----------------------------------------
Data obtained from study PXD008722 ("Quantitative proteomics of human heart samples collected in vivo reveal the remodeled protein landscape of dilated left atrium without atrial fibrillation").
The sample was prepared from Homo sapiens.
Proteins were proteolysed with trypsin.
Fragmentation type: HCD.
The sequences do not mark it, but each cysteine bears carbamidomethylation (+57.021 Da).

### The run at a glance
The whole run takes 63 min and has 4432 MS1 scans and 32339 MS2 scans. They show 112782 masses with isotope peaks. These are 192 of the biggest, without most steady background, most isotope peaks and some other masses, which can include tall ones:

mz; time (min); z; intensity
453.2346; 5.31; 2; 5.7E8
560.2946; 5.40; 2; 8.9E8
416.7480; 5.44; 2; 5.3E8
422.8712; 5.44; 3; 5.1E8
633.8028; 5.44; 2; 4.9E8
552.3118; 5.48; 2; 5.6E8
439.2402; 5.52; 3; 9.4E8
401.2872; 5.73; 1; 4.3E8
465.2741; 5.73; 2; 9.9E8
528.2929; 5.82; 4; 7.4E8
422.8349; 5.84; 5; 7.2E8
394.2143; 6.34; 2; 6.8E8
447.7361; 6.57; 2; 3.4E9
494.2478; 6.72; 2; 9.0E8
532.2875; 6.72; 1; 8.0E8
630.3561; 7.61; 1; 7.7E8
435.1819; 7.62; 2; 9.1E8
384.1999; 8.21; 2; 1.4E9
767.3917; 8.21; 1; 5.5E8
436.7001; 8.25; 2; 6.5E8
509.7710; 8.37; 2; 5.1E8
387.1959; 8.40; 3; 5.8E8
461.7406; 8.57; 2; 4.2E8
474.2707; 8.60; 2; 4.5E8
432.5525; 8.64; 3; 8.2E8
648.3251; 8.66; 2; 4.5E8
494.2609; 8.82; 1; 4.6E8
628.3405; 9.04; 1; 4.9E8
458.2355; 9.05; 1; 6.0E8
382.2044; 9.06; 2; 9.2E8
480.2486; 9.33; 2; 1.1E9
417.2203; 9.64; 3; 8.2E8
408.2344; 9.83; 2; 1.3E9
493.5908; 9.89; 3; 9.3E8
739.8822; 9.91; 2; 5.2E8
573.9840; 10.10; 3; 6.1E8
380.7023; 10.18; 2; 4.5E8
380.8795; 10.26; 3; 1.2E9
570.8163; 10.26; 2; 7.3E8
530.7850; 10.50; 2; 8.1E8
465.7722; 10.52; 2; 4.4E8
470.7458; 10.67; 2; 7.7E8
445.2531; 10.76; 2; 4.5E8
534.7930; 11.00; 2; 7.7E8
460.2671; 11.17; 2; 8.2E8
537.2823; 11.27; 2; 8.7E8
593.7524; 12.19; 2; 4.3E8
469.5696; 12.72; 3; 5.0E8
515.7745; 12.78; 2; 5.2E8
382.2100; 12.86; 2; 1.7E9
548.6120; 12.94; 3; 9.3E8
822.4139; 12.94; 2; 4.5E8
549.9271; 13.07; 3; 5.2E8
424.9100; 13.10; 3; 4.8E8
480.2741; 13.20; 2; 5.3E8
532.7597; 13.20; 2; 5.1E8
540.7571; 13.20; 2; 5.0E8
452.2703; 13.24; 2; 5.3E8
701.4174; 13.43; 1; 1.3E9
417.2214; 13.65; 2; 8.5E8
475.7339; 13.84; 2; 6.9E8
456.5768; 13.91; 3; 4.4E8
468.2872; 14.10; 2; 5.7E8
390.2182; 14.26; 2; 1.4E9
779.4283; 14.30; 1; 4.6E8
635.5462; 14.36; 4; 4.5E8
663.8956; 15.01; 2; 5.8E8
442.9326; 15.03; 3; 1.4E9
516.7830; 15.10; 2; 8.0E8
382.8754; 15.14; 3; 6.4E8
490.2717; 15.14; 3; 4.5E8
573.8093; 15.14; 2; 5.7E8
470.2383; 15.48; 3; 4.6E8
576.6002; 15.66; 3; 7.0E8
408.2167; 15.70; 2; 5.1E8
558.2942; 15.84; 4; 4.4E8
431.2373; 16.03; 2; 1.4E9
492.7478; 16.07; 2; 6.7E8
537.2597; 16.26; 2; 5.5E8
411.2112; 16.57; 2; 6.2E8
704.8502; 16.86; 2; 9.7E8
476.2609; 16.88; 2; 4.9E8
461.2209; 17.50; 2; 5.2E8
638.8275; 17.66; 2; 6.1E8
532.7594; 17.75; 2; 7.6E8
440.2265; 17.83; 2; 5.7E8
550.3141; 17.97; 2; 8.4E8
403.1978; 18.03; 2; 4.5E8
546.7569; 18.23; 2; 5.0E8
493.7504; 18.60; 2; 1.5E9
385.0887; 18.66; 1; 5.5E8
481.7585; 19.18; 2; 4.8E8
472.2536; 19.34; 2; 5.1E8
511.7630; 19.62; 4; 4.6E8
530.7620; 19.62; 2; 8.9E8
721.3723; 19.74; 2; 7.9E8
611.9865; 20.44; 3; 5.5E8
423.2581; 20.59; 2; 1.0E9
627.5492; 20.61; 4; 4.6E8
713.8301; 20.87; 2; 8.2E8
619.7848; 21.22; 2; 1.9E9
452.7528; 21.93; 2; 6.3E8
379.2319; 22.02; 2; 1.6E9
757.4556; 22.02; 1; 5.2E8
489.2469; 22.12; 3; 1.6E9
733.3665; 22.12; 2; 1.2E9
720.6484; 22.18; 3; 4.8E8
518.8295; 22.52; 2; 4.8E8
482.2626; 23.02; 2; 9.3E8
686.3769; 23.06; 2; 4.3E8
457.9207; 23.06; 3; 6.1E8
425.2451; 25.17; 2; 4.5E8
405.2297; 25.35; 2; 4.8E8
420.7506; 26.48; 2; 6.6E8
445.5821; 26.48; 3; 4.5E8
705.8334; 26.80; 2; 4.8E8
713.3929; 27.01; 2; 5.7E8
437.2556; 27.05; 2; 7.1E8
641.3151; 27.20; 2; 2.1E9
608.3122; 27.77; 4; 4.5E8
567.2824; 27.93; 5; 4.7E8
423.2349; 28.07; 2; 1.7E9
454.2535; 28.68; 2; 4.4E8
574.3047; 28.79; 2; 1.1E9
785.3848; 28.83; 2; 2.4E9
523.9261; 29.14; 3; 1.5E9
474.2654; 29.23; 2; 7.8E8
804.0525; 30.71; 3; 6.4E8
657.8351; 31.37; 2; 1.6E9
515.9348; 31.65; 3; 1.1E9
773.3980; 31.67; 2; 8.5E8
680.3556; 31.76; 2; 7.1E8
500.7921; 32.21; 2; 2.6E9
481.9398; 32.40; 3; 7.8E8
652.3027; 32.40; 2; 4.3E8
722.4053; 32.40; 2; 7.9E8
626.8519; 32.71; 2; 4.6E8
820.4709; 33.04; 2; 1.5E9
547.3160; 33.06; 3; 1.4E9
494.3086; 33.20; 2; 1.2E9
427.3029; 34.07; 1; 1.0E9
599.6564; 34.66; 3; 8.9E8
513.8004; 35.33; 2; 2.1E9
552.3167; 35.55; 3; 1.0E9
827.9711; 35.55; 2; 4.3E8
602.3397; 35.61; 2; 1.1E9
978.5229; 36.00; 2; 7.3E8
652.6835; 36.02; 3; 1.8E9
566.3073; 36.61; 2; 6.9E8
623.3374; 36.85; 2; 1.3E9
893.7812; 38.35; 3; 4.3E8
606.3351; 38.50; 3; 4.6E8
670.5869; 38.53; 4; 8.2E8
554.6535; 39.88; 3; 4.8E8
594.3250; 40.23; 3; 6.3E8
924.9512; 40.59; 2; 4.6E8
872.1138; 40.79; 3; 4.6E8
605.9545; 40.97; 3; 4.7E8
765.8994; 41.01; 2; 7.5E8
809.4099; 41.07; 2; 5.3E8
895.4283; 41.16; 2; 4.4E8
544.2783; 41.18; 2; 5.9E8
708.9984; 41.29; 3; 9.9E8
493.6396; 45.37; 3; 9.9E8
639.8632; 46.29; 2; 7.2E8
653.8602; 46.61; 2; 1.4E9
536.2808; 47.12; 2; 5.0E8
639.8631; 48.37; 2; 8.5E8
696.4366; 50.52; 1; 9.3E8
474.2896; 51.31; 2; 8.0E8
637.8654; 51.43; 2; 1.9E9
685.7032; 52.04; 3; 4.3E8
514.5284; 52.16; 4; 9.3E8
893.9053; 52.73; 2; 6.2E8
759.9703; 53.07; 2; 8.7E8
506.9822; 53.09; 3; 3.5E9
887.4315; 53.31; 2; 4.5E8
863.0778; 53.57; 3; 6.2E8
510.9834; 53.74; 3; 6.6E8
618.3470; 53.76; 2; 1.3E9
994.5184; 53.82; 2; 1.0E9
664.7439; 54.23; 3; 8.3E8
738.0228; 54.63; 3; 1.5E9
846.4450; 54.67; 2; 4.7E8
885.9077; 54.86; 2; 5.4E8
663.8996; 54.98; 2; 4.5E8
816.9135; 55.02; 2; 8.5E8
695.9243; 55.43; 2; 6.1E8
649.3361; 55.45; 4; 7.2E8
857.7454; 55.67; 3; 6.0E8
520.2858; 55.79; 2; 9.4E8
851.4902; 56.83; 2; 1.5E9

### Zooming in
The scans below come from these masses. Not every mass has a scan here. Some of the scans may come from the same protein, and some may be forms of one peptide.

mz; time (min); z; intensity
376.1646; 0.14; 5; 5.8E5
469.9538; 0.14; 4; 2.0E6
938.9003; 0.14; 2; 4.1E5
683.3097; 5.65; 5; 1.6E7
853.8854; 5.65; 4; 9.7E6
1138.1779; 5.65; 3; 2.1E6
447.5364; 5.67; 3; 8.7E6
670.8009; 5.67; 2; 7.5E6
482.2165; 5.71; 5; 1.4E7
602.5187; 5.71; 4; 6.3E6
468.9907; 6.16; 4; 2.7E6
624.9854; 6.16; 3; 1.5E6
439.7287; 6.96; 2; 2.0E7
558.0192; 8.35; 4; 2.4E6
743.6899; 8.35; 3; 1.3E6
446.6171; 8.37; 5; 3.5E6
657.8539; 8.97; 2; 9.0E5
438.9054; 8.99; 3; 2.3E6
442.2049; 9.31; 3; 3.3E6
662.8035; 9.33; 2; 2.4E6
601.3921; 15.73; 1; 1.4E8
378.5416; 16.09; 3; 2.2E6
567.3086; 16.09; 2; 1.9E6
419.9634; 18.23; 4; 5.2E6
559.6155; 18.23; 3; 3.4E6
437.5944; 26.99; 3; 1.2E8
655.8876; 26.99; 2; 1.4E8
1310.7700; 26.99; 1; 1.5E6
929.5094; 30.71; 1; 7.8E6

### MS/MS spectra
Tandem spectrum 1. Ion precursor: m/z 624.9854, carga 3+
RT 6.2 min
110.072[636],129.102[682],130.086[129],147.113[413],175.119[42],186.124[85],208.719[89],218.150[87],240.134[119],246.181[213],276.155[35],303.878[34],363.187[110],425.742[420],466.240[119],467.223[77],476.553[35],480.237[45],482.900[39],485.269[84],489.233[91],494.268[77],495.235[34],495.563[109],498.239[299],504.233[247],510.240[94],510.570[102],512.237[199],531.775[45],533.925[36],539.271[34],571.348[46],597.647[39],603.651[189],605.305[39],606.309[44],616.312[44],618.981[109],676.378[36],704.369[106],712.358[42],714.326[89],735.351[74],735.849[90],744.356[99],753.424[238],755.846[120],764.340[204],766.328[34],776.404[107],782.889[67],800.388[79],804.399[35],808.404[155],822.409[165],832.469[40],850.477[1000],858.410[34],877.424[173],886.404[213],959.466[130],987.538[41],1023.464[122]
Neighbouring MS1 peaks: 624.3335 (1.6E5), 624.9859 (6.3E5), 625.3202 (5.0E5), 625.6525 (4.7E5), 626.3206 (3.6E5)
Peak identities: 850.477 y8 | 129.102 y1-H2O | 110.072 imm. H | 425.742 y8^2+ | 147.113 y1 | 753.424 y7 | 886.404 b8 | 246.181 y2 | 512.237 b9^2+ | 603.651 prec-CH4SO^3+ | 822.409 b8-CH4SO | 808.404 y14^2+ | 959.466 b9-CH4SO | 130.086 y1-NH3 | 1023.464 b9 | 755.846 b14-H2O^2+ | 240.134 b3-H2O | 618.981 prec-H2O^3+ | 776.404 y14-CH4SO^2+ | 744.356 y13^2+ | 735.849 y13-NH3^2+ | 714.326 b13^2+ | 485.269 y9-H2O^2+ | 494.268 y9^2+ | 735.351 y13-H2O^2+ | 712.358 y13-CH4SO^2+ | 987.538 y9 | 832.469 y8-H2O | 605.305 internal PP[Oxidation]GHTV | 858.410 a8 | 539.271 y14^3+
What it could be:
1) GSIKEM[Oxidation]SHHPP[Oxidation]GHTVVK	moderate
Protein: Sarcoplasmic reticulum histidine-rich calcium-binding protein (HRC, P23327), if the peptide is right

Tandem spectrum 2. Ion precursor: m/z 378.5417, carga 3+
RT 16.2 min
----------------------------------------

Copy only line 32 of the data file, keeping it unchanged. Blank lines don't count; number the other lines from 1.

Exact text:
474.2707; 8.60; 2; 4.5E8